State Bakery

ONCE, THE NSW GOVERNMENT tried to run a State Bakery. As readers may know, the Party card of the NSW Labor Party, to which every member signs a pledge, are partially as follows:

...I will actively support the Constitution, Platform and Principles of the Australian Labor Party including the democratic socialisation of industry, production, distribution and exchange, to the extent necessary to eliminate exploitation and other antisocial features in these fields...

They're compromised words, and the paragraph shows not only tinkering and negotiation (especially in a big Conference stink in 1922), and a sense of the Party's leitmotif, grand decadent tragedy, but a real ambiguity about what any of those things are. In 2020 you could point to each of the four realms to be socialised and say—well that's just what Facebook does, isn't it?—Which would lead you nowhere useful. But a little more than a hundred years ago the Labor experiment took the words deadly seriously and launched on an earnest and odd project to rig a market in the people's favour, and established the State Bakery, Stanmore.

State Bakery

The State Bakery, with equivalents in other areas (trawlers, forestry) was the State Government buying or establishing enterprises to compete and set market terms for the other private operators, and bears more in common with the ABC or public childcare than it does with any concept of wartime rationing or Government Bread. Still, in today's terms the attempt seems brave, even odd.

In late 1913 or early 1914 the property was purchased by the NSW Government and became the State Bakery, with Joseph Boss remaining as manager. The purchase price was £8,200 and additions to plant and vehicles brought the price to nearly £12,000. (Argus, 2 March 1916, p. 6) The State Bakery was a successful venture and in the 1915-1916 financial year made a net profit of £3,172. It joined a growing collection of state enterprises, including the State Abattoir, State Brickworks, State Timber Depot and (in 1915) State Trawlers. Though some of these enterprises had begun under conservative governments, the first NSW Labor administration of James McGowen in 1911 had accelerated this trend. The Labor Party’s aim was probably not the nationalisation of industry, but the use of State enterprises to regulate the market and prevent profiteering. A staple like bread was an obvious candidate for this kind of intervention.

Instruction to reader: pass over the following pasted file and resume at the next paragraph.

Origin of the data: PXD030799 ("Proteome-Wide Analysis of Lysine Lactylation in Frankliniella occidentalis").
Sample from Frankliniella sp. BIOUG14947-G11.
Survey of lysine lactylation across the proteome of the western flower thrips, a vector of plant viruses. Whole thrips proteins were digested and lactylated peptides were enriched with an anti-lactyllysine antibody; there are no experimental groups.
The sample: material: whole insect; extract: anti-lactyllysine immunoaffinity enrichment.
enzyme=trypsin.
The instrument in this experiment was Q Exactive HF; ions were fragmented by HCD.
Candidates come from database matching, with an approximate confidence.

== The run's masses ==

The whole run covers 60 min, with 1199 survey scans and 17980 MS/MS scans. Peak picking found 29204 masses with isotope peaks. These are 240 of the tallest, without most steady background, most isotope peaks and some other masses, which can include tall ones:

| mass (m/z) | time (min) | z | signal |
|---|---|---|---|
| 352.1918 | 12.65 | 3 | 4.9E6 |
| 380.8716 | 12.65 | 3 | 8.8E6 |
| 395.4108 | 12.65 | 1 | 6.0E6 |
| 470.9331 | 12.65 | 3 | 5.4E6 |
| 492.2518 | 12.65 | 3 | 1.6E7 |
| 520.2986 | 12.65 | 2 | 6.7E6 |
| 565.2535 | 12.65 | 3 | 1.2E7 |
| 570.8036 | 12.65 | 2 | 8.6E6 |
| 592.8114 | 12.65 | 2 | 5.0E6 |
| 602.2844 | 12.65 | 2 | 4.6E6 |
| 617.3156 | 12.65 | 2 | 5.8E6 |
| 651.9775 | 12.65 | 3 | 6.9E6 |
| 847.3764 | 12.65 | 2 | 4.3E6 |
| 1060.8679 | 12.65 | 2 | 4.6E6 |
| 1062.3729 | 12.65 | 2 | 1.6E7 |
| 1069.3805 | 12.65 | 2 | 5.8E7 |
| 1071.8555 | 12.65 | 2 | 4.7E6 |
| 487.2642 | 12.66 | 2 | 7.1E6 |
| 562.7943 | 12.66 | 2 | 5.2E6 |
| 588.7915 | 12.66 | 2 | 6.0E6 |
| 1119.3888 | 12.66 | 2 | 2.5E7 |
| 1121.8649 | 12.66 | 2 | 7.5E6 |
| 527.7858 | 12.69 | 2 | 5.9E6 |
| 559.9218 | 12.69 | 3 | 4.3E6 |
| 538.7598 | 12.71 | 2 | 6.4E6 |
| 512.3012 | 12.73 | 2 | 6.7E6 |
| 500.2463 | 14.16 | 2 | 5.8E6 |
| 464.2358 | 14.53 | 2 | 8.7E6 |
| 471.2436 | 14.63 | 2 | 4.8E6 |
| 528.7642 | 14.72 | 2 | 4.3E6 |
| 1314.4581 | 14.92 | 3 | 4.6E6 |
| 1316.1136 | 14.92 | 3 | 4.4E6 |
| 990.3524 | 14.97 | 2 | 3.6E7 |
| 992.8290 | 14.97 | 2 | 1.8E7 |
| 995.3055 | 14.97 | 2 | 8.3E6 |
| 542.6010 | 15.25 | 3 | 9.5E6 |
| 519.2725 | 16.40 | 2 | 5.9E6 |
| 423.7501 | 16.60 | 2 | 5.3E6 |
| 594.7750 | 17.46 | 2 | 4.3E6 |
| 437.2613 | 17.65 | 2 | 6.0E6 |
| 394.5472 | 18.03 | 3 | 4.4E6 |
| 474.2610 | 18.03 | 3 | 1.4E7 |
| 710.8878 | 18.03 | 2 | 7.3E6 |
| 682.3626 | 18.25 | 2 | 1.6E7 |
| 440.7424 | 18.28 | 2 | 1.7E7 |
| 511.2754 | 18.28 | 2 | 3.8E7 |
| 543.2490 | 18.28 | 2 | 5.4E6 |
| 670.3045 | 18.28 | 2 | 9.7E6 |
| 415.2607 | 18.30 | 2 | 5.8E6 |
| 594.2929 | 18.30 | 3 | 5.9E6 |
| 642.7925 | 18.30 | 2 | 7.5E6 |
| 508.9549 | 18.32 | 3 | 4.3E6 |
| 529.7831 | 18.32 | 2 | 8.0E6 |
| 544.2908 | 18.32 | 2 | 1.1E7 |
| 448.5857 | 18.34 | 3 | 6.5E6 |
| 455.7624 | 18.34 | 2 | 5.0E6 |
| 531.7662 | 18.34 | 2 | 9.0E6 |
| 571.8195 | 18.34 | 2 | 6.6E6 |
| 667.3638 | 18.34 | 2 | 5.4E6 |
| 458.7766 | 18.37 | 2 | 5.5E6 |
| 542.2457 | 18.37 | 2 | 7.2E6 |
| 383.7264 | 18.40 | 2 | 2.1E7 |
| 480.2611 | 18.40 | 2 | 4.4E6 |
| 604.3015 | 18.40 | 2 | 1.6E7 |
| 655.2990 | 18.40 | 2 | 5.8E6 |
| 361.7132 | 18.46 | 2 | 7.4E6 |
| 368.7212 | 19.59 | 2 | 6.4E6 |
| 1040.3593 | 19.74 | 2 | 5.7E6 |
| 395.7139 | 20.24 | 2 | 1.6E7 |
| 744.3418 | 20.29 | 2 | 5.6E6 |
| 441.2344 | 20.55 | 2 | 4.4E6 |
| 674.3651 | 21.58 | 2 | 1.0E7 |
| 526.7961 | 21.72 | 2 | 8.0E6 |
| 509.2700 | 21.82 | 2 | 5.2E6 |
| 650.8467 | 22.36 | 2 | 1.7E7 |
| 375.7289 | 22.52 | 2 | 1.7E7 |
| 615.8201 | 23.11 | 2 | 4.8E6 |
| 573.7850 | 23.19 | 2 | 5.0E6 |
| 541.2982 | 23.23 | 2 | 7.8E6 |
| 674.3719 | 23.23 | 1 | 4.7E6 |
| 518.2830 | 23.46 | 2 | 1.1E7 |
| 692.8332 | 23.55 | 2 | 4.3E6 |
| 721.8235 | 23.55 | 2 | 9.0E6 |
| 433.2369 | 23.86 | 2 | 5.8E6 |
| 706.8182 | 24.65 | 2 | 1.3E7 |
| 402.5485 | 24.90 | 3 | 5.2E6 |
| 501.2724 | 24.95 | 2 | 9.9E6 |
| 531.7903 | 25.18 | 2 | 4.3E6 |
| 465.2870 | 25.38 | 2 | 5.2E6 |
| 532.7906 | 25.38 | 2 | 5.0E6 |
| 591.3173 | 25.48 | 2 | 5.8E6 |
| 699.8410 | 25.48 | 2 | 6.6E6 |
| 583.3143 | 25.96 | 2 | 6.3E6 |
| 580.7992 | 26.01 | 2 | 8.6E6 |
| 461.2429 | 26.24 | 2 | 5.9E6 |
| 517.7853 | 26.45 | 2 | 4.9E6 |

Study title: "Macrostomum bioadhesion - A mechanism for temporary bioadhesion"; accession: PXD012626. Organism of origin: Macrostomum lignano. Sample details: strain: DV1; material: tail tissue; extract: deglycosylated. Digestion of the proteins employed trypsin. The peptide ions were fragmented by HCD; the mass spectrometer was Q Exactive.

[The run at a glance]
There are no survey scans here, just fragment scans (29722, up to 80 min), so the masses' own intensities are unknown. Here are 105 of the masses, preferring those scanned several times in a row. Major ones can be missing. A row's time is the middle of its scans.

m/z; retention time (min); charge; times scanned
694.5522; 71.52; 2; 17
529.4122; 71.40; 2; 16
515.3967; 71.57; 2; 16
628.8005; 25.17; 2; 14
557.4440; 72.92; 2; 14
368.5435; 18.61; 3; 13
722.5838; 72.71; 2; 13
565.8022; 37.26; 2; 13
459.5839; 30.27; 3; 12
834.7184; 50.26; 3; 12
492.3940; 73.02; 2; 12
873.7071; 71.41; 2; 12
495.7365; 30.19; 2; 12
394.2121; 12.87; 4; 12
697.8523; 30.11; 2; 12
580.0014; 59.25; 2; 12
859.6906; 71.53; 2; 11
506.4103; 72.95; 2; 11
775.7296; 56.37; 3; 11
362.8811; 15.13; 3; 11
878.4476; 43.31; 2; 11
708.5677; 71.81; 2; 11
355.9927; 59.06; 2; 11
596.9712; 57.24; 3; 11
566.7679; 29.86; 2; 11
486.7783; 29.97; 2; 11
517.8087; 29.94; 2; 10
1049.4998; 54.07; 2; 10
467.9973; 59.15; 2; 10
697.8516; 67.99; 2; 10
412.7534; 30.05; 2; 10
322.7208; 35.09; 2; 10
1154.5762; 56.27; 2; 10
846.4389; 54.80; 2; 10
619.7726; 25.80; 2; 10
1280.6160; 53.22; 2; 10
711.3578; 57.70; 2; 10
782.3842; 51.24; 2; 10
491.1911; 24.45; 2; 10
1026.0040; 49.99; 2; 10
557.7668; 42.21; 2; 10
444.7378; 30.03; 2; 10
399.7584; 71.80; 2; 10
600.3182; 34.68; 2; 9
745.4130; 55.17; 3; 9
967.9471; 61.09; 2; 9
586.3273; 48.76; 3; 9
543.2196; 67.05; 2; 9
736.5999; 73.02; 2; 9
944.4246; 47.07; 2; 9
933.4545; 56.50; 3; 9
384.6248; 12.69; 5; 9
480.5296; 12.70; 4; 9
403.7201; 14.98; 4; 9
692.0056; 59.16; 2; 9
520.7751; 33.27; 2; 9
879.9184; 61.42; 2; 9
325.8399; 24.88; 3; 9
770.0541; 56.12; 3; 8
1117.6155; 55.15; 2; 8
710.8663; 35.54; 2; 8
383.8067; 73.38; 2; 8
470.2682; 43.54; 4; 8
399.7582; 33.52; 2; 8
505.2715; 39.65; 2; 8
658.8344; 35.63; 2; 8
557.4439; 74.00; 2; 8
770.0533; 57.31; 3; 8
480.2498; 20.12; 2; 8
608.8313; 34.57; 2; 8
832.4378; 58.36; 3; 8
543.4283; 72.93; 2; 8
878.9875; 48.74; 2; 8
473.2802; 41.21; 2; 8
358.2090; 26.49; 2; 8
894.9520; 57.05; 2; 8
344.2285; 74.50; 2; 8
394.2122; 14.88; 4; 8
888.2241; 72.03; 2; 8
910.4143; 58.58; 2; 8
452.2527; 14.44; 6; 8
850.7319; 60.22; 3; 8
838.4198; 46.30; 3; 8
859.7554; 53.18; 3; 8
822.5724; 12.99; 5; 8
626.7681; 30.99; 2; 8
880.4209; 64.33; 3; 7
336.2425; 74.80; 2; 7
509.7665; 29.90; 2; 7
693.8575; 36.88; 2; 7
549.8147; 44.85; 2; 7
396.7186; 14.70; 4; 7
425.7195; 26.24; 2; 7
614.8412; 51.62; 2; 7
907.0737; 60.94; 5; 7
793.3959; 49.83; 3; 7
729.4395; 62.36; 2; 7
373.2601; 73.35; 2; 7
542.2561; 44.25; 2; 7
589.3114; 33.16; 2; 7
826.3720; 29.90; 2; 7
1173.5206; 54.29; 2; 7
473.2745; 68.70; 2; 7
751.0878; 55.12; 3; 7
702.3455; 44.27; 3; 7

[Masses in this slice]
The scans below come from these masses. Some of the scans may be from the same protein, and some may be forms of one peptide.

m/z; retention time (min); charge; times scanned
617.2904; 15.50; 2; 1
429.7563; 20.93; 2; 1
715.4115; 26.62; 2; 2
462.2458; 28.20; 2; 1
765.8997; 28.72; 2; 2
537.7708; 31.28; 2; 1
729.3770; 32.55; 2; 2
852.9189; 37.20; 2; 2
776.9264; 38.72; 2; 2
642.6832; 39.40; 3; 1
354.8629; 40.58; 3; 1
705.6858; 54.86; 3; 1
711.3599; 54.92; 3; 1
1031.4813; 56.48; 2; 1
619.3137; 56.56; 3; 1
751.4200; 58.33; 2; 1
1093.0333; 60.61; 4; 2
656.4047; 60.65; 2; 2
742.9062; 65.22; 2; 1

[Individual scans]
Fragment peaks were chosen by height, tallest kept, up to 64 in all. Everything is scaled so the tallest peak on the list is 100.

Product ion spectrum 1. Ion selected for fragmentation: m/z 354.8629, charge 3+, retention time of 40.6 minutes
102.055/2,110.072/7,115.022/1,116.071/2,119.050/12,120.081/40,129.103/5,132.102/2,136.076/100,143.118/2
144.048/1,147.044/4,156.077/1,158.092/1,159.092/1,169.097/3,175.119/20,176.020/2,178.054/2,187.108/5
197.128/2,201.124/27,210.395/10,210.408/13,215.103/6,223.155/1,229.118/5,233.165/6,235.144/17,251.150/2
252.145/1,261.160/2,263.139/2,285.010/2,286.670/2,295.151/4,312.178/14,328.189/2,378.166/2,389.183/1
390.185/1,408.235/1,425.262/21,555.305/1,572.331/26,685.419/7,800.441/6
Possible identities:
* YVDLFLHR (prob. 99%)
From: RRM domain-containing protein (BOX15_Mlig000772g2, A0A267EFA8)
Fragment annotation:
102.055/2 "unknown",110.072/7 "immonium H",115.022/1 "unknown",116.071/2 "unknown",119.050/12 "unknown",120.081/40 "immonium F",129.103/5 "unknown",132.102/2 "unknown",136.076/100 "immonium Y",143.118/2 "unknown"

The building remains, has been converted into units, and is commemorated in Cultural Heritage form, with a fancy ye olde sign over the door.

Google Images of Percival Road, Stanmore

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Chris O'Regan · 24 January 2020, 11:11 · #

When Anna Bligh sold off a few state enterprises about 10 years ago now (forests, some of Queensland Rail), she specifically pointed out that Queensland used to have state-owned butchers’ shops as an argument to be used in favour of privatisation – I thought that was an odd argument to make at the time.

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